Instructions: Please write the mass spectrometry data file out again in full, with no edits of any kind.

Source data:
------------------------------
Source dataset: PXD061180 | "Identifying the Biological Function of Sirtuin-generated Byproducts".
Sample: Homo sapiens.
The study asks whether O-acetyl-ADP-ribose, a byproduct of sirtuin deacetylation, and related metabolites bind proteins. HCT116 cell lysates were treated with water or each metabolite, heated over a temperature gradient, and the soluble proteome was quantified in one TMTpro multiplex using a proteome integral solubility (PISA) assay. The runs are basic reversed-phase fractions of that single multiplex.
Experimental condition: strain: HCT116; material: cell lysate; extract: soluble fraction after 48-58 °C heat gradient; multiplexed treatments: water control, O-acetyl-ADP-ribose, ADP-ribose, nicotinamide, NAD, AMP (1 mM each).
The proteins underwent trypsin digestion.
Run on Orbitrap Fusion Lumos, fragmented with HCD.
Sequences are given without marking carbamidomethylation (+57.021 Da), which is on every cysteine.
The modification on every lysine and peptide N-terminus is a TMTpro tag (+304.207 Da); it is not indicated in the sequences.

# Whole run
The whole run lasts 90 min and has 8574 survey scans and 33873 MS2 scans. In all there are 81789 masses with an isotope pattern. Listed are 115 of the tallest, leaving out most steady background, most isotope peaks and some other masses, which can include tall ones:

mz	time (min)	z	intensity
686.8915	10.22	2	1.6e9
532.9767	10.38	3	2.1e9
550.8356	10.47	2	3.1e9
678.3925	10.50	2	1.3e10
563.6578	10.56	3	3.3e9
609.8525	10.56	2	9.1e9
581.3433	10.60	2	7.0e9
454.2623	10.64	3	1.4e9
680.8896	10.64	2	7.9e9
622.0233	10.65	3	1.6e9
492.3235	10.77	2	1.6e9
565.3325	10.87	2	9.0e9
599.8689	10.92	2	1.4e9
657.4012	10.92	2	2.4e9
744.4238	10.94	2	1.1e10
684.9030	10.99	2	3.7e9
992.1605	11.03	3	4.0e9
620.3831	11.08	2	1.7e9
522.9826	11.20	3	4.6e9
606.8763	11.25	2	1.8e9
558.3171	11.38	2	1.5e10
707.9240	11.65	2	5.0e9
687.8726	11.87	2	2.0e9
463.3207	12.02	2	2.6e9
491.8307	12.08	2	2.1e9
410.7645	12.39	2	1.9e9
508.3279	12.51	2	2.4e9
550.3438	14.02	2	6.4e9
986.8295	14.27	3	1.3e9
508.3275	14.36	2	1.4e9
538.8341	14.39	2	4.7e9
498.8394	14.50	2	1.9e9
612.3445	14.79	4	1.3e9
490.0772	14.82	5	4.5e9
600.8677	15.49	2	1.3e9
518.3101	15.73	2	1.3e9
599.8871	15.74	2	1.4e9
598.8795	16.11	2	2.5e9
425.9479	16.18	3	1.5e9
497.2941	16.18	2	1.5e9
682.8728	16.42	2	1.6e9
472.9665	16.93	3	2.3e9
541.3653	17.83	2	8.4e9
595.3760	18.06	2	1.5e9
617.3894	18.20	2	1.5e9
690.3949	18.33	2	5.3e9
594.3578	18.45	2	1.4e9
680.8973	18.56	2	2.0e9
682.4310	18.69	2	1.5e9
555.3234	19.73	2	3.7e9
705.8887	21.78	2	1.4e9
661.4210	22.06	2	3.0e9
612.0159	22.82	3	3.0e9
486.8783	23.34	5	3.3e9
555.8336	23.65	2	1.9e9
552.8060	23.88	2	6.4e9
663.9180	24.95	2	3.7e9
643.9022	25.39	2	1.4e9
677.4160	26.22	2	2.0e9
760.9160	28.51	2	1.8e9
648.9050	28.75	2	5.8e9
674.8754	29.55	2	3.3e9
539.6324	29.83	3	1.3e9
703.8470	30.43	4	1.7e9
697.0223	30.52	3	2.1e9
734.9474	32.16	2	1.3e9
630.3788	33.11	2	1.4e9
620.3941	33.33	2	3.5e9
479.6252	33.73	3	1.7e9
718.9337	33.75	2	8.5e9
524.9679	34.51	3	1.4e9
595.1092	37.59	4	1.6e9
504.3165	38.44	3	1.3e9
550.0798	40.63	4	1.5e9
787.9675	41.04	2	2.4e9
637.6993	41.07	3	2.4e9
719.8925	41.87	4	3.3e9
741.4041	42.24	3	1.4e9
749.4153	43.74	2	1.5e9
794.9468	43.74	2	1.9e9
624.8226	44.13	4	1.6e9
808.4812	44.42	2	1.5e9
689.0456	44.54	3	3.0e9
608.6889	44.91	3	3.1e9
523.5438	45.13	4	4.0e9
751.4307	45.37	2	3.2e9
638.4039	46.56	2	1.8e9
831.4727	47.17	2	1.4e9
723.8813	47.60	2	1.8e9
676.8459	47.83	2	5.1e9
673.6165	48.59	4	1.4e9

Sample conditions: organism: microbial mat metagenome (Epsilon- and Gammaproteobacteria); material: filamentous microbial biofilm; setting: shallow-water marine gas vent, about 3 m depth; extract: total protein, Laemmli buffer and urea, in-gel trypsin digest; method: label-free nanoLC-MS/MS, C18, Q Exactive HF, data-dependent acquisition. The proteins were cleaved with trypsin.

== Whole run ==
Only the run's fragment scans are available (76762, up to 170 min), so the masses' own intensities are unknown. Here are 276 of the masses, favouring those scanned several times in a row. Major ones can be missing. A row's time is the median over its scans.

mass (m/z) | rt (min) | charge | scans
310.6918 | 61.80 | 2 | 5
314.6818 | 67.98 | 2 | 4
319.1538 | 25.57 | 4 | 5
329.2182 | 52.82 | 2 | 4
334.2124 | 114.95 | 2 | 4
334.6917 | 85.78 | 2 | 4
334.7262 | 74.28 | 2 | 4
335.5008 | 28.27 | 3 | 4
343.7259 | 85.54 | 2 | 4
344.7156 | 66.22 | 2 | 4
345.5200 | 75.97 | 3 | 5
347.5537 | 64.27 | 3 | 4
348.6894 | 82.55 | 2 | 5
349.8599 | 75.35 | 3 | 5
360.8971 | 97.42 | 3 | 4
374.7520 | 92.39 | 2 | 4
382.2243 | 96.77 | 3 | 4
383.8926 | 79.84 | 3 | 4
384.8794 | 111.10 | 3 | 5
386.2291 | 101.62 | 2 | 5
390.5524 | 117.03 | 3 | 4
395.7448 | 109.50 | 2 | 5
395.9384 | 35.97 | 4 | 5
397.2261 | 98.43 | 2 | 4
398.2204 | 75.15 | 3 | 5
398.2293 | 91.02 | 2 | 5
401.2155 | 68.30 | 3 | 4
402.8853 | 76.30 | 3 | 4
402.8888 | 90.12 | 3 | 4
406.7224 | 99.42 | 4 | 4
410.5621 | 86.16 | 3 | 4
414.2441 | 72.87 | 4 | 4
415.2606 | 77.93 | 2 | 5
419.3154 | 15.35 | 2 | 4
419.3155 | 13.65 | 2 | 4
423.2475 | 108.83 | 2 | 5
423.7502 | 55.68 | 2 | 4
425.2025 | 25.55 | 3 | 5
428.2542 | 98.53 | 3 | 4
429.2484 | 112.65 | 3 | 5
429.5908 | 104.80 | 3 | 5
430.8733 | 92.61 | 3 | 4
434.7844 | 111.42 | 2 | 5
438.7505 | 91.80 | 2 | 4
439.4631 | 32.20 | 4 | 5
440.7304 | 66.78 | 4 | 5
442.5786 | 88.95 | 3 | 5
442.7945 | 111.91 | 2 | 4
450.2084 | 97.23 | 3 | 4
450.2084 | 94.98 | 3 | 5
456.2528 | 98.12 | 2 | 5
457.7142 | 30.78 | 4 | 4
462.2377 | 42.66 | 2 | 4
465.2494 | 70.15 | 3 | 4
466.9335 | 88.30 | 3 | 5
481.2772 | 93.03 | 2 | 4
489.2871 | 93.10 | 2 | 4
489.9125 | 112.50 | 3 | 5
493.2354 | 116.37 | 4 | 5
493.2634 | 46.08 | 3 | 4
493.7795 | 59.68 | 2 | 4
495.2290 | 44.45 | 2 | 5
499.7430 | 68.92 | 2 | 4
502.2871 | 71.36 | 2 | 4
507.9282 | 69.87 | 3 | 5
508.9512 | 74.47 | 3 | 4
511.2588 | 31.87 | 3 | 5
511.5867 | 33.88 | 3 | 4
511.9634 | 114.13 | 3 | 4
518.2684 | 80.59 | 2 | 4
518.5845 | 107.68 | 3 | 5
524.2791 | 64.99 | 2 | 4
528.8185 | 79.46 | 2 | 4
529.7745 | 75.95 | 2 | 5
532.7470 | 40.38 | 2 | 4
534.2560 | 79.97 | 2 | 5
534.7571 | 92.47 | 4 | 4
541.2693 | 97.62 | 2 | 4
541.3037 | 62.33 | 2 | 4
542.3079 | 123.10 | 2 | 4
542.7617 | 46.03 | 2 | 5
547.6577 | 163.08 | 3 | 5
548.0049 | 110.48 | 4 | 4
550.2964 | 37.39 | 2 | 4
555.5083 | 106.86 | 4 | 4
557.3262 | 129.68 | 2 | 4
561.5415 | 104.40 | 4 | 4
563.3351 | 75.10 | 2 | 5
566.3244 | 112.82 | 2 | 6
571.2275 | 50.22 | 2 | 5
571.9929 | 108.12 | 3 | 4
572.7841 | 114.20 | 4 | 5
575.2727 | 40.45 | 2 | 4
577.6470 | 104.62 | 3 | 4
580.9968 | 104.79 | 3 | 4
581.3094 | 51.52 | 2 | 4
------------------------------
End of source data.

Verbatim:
Source dataset: PXD061180 | "Identifying the Biological Function of Sirtuin-generated Byproducts".
Sample: Homo sapiens.
The study asks whether O-acetyl-ADP-ribose, a byproduct of sirtuin deacetylation, and related metabolites bind proteins. HCT116 cell lysates were treated with water or each metabolite, heated over a temperature gradient, and the soluble proteome was quantified in one TMTpro multiplex using a proteome integral solubility (PISA) assay. The runs are basic reversed-phase fractions of that single multiplex.
Experimental condition: strain: HCT116; material: cell lysate; extract: soluble fraction after 48-58 °C heat gradient; multiplexed treatments: water control, O-acetyl-ADP-ribose, ADP-ribose, nicotinamide, NAD, AMP (1 mM each).
The proteins underwent trypsin digestion.
Run on Orbitrap Fusion Lumos, fragmented with HCD.
Sequences are given without marking carbamidomethylation (+57.021 Da), which is on every cysteine.
The modification on every lysine and peptide N-terminus is a TMTpro tag (+304.207 Da); it is not indicated in the sequences.

# Whole run
The whole run lasts 90 min and has 8574 survey scans and 33873 MS2 scans. In all there are 81789 masses with an isotope pattern. Listed are 115 of the tallest, leaving out most steady background, most isotope peaks and some other masses, which can include tall ones:

mz	time (min)	z	intensity
686.8915	10.22	2	1.6e9
532.9767	10.38	3	2.1e9
550.8356	10.47	2	3.1e9
678.3925	10.50	2	1.3e10
563.6578	10.56	3	3.3e9
609.8525	10.56	2	9.1e9
581.3433	10.60	2	7.0e9
454.2623	10.64	3	1.4e9
680.8896	10.64	2	7.9e9
622.0233	10.65	3	1.6e9
492.3235	10.77	2	1.6e9
565.3325	10.87	2	9.0e9
599.8689	10.92	2	1.4e9
657.4012	10.92	2	2.4e9
744.4238	10.94	2	1.1e10
684.9030	10.99	2	3.7e9
992.1605	11.03	3	4.0e9
620.3831	11.08	2	1.7e9
522.9826	11.20	3	4.6e9
606.8763	11.25	2	1.8e9
558.3171	11.38	2	1.5e10
707.9240	11.65	2	5.0e9
687.8726	11.87	2	2.0e9
463.3207	12.02	2	2.6e9
491.8307	12.08	2	2.1e9
410.7645	12.39	2	1.9e9
508.3279	12.51	2	2.4e9
550.3438	14.02	2	6.4e9
986.8295	14.27	3	1.3e9
508.3275	14.36	2	1.4e9
538.8341	14.39	2	4.7e9
498.8394	14.50	2	1.9e9
612.3445	14.79	4	1.3e9
490.0772	14.82	5	4.5e9
600.8677	15.49	2	1.3e9
518.3101	15.73	2	1.3e9
599.8871	15.74	2	1.4e9
598.8795	16.11	2	2.5e9
425.9479	16.18	3	1.5e9
497.2941	16.18	2	1.5e9
682.8728	16.42	2	1.6e9
472.9665	16.93	3	2.3e9
541.3653	17.83	2	8.4e9
595.3760	18.06	2	1.5e9
617.3894	18.20	2	1.5e9
690.3949	18.33	2	5.3e9
594.3578	18.45	2	1.4e9
680.8973	18.56	2	2.0e9
682.4310	18.69	2	1.5e9
555.3234	19.73	2	3.7e9
705.8887	21.78	2	1.4e9
661.4210	22.06	2	3.0e9
612.0159	22.82	3	3.0e9
486.8783	23.34	5	3.3e9
555.8336	23.65	2	1.9e9
552.8060	23.88	2	6.4e9
663.9180	24.95	2	3.7e9
643.9022	25.39	2	1.4e9
677.4160	26.22	2	2.0e9
760.9160	28.51	2	1.8e9
648.9050	28.75	2	5.8e9
674.8754	29.55	2	3.3e9
539.6324	29.83	3	1.3e9
703.8470	30.43	4	1.7e9
697.0223	30.52	3	2.1e9
734.9474	32.16	2	1.3e9
630.3788	33.11	2	1.4e9
620.3941	33.33	2	3.5e9
479.6252	33.73	3	1.7e9
718.9337	33.75	2	8.5e9
524.9679	34.51	3	1.4e9
595.1092	37.59	4	1.6e9
504.3165	38.44	3	1.3e9
550.0798	40.63	4	1.5e9
787.9675	41.04	2	2.4e9
637.6993	41.07	3	2.4e9
719.8925	41.87	4	3.3e9
741.4041	42.24	3	1.4e9
749.4153	43.74	2	1.5e9
794.9468	43.74	2	1.9e9
624.8226	44.13	4	1.6e9
808.4812	44.42	2	1.5e9
689.0456	44.54	3	3.0e9
608.6889	44.91	3	3.1e9
523.5438	45.13	4	4.0e9
751.4307	45.37	2	3.2e9
638.4039	46.56	2	1.8e9
831.4727	47.17	2	1.4e9
723.8813	47.60	2	1.8e9
676.8459	47.83	2	5.1e9
673.6165	48.59	4	1.4e9

Sample conditions: organism: microbial mat metagenome (Epsilon- and Gammaproteobacteria); material: filamentous microbial biofilm; setting: shallow-water marine gas vent, about 3 m depth; extract: total protein, Laemmli buffer and urea, in-gel trypsin digest; method: label-free nanoLC-MS/MS, C18, Q Exactive HF, data-dependent acquisition. The proteins were cleaved with trypsin.

== Whole run ==
Only the run's fragment scans are available (76762, up to 170 min), so the masses' own intensities are unknown. Here are 276 of the masses, favouring those scanned several times in a row. Major ones can be missing. A row's time is the median over its scans.

mass (m/z) | rt (min) | charge | scans
310.6918 | 61.80 | 2 | 5
314.6818 | 67.98 | 2 | 4
319.1538 | 25.57 | 4 | 5
329.2182 | 52.82 | 2 | 4
334.2124 | 114.95 | 2 | 4
334.6917 | 85.78 | 2 | 4
334.7262 | 74.28 | 2 | 4
335.5008 | 28.27 | 3 | 4
343.7259 | 85.54 | 2 | 4
344.7156 | 66.22 | 2 | 4
345.5200 | 75.97 | 3 | 5
347.5537 | 64.27 | 3 | 4
348.6894 | 82.55 | 2 | 5
349.8599 | 75.35 | 3 | 5
360.8971 | 97.42 | 3 | 4
374.7520 | 92.39 | 2 | 4
382.2243 | 96.77 | 3 | 4
383.8926 | 79.84 | 3 | 4
384.8794 | 111.10 | 3 | 5
386.2291 | 101.62 | 2 | 5
390.5524 | 117.03 | 3 | 4
395.7448 | 109.50 | 2 | 5
395.9384 | 35.97 | 4 | 5
397.2261 | 98.43 | 2 | 4
398.2204 | 75.15 | 3 | 5
398.2293 | 91.02 | 2 | 5
401.2155 | 68.30 | 3 | 4
402.8853 | 76.30 | 3 | 4
402.8888 | 90.12 | 3 | 4
406.7224 | 99.42 | 4 | 4
410.5621 | 86.16 | 3 | 4
414.2441 | 72.87 | 4 | 4
415.2606 | 77.93 | 2 | 5
419.3154 | 15.35 | 2 | 4
419.3155 | 13.65 | 2 | 4
423.2475 | 108.83 | 2 | 5
423.7502 | 55.68 | 2 | 4
425.2025 | 25.55 | 3 | 5
428.2542 | 98.53 | 3 | 4
429.2484 | 112.65 | 3 | 5
429.5908 | 104.80 | 3 | 5
430.8733 | 92.61 | 3 | 4
434.7844 | 111.42 | 2 | 5
438.7505 | 91.80 | 2 | 4
439.4631 | 32.20 | 4 | 5
440.7304 | 66.78 | 4 | 5
442.5786 | 88.95 | 3 | 5
442.7945 | 111.91 | 2 | 4
450.2084 | 97.23 | 3 | 4
450.2084 | 94.98 | 3 | 5
456.2528 | 98.12 | 2 | 5
457.7142 | 30.78 | 4 | 4
462.2377 | 42.66 | 2 | 4
465.2494 | 70.15 | 3 | 4
466.9335 | 88.30 | 3 | 5
481.2772 | 93.03 | 2 | 4
489.2871 | 93.10 | 2 | 4
489.9125 | 112.50 | 3 | 5
493.2354 | 116.37 | 4 | 5
493.2634 | 46.08 | 3 | 4
493.7795 | 59.68 | 2 | 4
495.2290 | 44.45 | 2 | 5
499.7430 | 68.92 | 2 | 4
502.2871 | 71.36 | 2 | 4
507.9282 | 69.87 | 3 | 5
508.9512 | 74.47 | 3 | 4
511.2588 | 31.87 | 3 | 5
511.5867 | 33.88 | 3 | 4
511.9634 | 114.13 | 3 | 4
518.2684 | 80.59 | 2 | 4
518.5845 | 107.68 | 3 | 5
524.2791 | 64.99 | 2 | 4
528.8185 | 79.46 | 2 | 4
529.7745 | 75.95 | 2 | 5
532.7470 | 40.38 | 2 | 4
534.2560 | 79.97 | 2 | 5
534.7571 | 92.47 | 4 | 4
541.2693 | 97.62 | 2 | 4
541.3037 | 62.33 | 2 | 4
542.3079 | 123.10 | 2 | 4
542.7617 | 46.03 | 2 | 5
547.6577 | 163.08 | 3 | 5
548.0049 | 110.48 | 4 | 4
550.2964 | 37.39 | 2 | 4
555.5083 | 106.86 | 4 | 4
557.3262 | 129.68 | 2 | 4
561.5415 | 104.40 | 4 | 4
563.3351 | 75.10 | 2 | 5
566.3244 | 112.82 | 2 | 6
571.2275 | 50.22 | 2 | 5
571.9929 | 108.12 | 3 | 4
572.7841 | 114.20 | 4 | 5
575.2727 | 40.45 | 2 | 4
577.6470 | 104.62 | 3 | 4
580.9968 | 104.79 | 3 | 4
581.3094 | 51.52 | 2 | 4